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Why Use SOAP?
Choosing Between SOAP and Application-Specific XML for Your Web Services
by Frank Sommers
March 17, 2003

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Deciding Between SOAP and Application-Specific XML Protocols

During my day job, I recently developed a Web service client that accesses four different Web service providers. Each service provider is a leader in its field, and its customers rely on the provider for mission-critical data. I estimate that each provider must process tens of thousands of Web service transactions every hour. Each firm implemented its Web service without SOAP, using the architecture depicted in Figure 1. When I asked their architects whether they would eventually support SOAP-based access to their data, they did not at first understand the reason for my inquiry. From their viewpoint, their firms must provide highly reliable, high-throughput data access, and HTTP + XML is all they need to fulfill those requirements. They considered SOAP an unnecessary addition to a system that already worked well.

Intrigued by their resistance to SOAP, I conducted an informal survey of a few, large enterprise IT shops. They were all working on XML-based data access solutions in business-to-business interactions. But, to my surprise, many of them transmitted XML documents via HTTP, without any trace of SOAP encoding. Several IT managers I spoke with commented: If HTTP + XML works so well, why use SOAP?

In my experience, a SOAPless solution works for most simple Web services. And many Web services are simple. If you look at the publicly available Web services list on XMethods, or search a UDDI registry, you will find that most Web services currently provide but a handful of basic functions—retrieving a stock price, obtaining a dictionary word definition, performing a math function, or reserving an airline ticket. All those activities are modeled as simple query-response message exchanges. HTTP was designed as an effortless protocol to handle just such query- response patterns, which is largely the reason for its popularity. Simple Web services can piggyback on HTTP's mature infrastructure and popularity by directly sending business-specific XML messages via HTTP operations without an intermediary protocol.

Of course, there are many Web services that rely on SOAP. The RPC-style SOAP usage seems more popular, but lately some Web services started to define document-style SOAP messages. One reason for that trend may be the need to interoperate between various SOAP implementations: When the SOAP message carries a simple XML document, you don't rely on a specific SOAP implementation's way of encoding that message. But document-style SOAP also meshes with the request/response message nature of many Web services.

You need SOAP when you design your Web service not as a series of message exchanges, but as a Web-accessible API. SOAP, and its various implementations, automate much of the marshalling and unmarshalling of method parameters and return values when invoking that API.

Keep It Simple

There can be no one "best" way to design a Web service. My take is that simple Web services should be kept simple. I don't see many reasons to build an API consisting of a single method, with that method consuming one parameter and returning a minor value. An API makes sense when interaction with a service is more intricate—for instance, if you must offer alternate ways of obtaining information from a service. In that case, an API affords a richer interface to that Web service. A well-designed API is also easier for programmers to understand than a bunch of XML message exchanges.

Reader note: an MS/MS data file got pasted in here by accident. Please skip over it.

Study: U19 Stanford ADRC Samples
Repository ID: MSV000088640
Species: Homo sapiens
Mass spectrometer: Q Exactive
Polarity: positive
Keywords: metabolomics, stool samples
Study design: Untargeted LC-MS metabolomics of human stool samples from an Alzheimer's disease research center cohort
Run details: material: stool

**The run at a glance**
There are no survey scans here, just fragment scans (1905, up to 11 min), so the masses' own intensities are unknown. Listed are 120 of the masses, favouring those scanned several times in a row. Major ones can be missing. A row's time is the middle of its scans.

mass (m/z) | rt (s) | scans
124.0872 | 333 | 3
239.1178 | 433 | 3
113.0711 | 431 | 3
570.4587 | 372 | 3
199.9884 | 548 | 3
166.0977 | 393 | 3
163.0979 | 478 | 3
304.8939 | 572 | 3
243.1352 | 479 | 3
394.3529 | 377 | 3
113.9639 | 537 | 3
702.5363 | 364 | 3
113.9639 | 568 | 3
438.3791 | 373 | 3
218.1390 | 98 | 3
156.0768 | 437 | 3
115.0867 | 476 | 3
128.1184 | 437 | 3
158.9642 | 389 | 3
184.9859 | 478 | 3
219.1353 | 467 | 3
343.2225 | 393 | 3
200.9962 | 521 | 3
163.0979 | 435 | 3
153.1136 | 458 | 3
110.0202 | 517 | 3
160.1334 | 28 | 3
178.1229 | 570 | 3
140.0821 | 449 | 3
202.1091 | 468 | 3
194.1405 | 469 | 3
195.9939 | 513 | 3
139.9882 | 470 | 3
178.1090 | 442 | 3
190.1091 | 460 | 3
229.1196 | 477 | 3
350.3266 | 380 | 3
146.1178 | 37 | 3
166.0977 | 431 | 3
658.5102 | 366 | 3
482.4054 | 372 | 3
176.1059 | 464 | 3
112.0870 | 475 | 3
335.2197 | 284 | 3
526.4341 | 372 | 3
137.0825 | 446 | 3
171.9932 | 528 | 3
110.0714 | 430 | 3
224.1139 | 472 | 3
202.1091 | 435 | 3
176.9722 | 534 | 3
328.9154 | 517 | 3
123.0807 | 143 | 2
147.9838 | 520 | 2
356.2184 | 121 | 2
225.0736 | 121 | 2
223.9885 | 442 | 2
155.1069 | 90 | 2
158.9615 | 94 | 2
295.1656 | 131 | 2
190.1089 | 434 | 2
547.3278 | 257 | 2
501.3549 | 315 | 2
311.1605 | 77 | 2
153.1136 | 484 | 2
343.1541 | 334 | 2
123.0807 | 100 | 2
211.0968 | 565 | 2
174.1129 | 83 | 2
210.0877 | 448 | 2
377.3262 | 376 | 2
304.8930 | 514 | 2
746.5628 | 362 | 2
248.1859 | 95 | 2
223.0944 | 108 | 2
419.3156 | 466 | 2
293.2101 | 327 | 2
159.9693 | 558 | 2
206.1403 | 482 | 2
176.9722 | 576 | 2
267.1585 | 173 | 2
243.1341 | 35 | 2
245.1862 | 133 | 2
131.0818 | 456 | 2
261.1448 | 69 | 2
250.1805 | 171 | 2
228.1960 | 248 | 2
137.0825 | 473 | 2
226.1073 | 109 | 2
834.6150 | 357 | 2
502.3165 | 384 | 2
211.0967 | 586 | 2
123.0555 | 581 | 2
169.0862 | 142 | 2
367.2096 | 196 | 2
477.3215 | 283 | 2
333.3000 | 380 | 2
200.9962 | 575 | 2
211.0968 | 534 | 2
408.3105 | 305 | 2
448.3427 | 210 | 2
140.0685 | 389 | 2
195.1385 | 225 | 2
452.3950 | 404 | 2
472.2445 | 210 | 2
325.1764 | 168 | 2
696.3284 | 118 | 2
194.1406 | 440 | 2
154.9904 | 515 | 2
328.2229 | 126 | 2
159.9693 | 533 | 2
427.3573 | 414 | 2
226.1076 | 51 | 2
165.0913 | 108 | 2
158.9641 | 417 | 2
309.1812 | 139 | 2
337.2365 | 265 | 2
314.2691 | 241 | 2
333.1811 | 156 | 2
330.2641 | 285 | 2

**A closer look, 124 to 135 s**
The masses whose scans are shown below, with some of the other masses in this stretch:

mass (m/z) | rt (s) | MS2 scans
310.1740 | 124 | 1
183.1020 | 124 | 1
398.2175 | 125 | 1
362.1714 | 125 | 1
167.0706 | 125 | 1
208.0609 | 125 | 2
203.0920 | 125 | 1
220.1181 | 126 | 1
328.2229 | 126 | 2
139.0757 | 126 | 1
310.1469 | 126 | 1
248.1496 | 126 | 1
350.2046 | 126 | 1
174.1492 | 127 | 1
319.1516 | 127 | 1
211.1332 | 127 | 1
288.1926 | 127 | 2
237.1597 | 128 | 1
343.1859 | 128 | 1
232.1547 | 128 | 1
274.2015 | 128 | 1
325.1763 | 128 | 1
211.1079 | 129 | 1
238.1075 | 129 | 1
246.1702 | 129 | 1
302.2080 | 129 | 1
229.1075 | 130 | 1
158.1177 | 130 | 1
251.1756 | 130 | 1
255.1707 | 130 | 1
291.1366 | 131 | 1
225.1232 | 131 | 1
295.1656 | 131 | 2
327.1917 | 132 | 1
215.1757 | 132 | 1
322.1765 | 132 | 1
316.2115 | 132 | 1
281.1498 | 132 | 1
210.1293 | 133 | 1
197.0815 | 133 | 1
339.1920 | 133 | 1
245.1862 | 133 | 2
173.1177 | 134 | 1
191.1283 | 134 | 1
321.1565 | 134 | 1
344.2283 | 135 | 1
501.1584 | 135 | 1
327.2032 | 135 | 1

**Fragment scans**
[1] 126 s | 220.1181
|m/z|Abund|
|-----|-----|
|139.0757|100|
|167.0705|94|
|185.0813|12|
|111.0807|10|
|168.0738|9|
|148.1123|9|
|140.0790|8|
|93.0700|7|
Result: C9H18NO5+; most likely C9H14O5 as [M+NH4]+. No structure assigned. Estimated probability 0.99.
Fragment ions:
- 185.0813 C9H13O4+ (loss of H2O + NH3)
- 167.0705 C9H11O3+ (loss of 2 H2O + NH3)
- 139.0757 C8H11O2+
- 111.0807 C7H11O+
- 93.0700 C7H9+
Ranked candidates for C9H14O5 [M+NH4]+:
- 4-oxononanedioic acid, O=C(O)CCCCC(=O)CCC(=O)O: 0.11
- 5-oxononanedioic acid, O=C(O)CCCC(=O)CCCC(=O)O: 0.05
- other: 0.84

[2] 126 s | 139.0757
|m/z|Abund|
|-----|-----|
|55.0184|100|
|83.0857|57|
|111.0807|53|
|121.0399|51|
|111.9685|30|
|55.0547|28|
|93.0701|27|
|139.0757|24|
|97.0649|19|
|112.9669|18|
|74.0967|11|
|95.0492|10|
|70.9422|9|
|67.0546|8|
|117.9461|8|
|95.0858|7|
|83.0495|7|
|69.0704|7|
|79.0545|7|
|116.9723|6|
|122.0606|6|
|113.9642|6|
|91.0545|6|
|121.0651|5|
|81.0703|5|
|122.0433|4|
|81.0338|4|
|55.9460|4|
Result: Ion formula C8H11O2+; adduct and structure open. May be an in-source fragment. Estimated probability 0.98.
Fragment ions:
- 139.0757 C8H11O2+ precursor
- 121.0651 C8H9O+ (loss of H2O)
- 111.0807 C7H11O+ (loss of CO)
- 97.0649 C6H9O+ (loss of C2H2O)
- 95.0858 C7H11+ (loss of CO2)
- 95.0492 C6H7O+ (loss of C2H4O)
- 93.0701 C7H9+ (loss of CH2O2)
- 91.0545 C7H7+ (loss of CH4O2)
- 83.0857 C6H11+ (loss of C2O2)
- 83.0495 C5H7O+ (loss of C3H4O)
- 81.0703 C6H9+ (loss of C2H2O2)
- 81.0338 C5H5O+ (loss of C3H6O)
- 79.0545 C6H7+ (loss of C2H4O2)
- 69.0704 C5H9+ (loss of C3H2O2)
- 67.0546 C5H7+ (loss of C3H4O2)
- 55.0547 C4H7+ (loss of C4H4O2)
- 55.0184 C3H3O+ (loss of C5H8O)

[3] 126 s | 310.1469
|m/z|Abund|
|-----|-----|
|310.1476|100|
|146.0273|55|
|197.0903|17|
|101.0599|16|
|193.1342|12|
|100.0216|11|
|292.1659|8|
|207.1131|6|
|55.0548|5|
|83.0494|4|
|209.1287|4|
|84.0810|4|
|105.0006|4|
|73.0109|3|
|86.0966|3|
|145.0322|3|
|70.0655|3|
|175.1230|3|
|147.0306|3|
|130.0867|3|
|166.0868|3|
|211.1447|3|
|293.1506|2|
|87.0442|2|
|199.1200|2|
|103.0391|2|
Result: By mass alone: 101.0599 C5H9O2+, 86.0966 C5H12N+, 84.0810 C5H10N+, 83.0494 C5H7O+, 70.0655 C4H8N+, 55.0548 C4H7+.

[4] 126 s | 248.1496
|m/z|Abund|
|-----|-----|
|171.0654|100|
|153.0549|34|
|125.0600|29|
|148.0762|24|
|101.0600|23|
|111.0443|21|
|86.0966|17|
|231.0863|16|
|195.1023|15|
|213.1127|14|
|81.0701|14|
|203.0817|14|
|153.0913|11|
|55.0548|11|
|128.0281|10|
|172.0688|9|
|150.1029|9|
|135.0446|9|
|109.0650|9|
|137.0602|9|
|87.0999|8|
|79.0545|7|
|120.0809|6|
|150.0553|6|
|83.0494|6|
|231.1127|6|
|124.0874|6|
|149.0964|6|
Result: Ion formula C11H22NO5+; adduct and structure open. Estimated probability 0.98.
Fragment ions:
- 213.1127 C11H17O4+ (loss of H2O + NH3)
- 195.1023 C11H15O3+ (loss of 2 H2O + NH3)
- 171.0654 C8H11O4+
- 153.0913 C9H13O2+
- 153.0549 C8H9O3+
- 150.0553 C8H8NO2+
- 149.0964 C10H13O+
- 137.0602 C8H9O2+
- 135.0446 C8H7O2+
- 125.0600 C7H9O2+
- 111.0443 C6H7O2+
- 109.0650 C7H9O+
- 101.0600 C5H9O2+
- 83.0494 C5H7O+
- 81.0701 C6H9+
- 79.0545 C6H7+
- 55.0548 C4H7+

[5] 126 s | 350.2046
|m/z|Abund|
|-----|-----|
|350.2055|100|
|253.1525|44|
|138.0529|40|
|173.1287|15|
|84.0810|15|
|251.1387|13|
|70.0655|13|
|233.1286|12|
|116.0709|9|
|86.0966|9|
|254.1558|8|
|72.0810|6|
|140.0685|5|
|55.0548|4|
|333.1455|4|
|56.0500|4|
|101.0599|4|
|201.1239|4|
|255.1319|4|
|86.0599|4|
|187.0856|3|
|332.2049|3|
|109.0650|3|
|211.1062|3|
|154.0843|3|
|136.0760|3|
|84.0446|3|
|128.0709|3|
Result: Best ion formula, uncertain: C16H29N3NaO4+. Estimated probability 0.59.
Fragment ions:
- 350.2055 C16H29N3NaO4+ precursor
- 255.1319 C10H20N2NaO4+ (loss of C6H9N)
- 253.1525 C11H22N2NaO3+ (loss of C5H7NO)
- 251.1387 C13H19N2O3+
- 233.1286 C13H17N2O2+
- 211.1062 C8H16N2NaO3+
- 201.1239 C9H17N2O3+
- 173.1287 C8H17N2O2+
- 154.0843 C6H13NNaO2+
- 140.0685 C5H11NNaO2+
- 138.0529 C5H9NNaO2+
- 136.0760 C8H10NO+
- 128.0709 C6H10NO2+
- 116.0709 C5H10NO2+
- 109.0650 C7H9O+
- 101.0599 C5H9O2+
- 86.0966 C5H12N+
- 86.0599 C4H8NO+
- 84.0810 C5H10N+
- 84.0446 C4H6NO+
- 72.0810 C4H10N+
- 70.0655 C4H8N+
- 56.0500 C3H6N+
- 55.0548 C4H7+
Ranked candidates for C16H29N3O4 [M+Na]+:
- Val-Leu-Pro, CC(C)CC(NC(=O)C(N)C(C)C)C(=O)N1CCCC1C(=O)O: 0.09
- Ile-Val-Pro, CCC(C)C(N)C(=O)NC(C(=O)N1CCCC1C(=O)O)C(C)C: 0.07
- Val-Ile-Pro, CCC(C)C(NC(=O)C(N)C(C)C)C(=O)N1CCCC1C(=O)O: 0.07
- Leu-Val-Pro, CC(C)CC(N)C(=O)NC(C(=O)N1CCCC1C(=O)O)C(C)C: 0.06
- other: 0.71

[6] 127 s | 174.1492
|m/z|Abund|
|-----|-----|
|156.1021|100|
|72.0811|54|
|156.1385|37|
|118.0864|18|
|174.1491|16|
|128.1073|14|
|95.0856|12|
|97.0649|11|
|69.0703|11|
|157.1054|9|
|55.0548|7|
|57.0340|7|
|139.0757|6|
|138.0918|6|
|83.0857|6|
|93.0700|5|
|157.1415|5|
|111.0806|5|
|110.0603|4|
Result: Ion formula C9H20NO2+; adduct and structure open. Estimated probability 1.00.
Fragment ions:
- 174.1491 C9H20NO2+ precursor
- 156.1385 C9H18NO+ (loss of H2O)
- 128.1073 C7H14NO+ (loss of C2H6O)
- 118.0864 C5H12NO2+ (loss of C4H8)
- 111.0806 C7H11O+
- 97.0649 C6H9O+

But even in the case of a complex service, you would first have to define your parameter and return value XML structures. You may find that you can often define a complex Web service without reference to any specific invocation style, such as socket-based message exchanges (HTTP + XML) or through SOAP. If you design your service with that flexibility in mind, you can start out using simple HTTP, and switch to a SOAP-based implementation as the need arises. You may find that your Web service's clients will be happy with HTTP for quite a while.

One advantage of keeping your Web services simple is that, instead of spending time debugging them, you get to spend more time hanging around the water cooler, chatting about technologies and protocols that, surely, are the wave of the future. Will SOAP be the wave of the future when it comes to Web services? Or will developers eschew its use in favor of simple HTTP-based XML messaging protocols? Let us know what you think on the Artima forums!

Next Month

Come back Monday, April 14, for the next installment of Frank Sommer's Web Services column. If you'd like to receive a brief weekly email announcing new articles at Artima.com, please subscribe to the Artima Newsletter.

Talk Back!

How do you feel about using SOAP versus plain old XML document transfer for Web services? Discuss this article in the News & Ideas Forum topic, Why Use SOAP?

About the Author

Frank Sommers is founder and CEO of Autospaces, a company dedicated to bringing Web services and Jini to the automotive sales and finance industries. He also writes Javaworld's Web services and Jiniology columns, and serves as chief editor of ClusterComputing.org, the Newsletter of the IEEE Task Force on Cluster Computing. Frank is Artima.com's Web Services columnist.

Resources

The W3C's definition of a Web service:
http://www.w3.org/TR/2002/WD-ws-gloss-20021114/

The SOAP specifications:
http://www.w3.org/2000/xp/Group/

The SOAP Primer:
http://www.w3.org/2000/xp/Group/2/06/LC/soap12-part0.html

More information on service choreography languages:
http://www.w3.org/2002/ws/chor/

XMethods lists web services publicly available on the internet:
http://www.xmethods.com/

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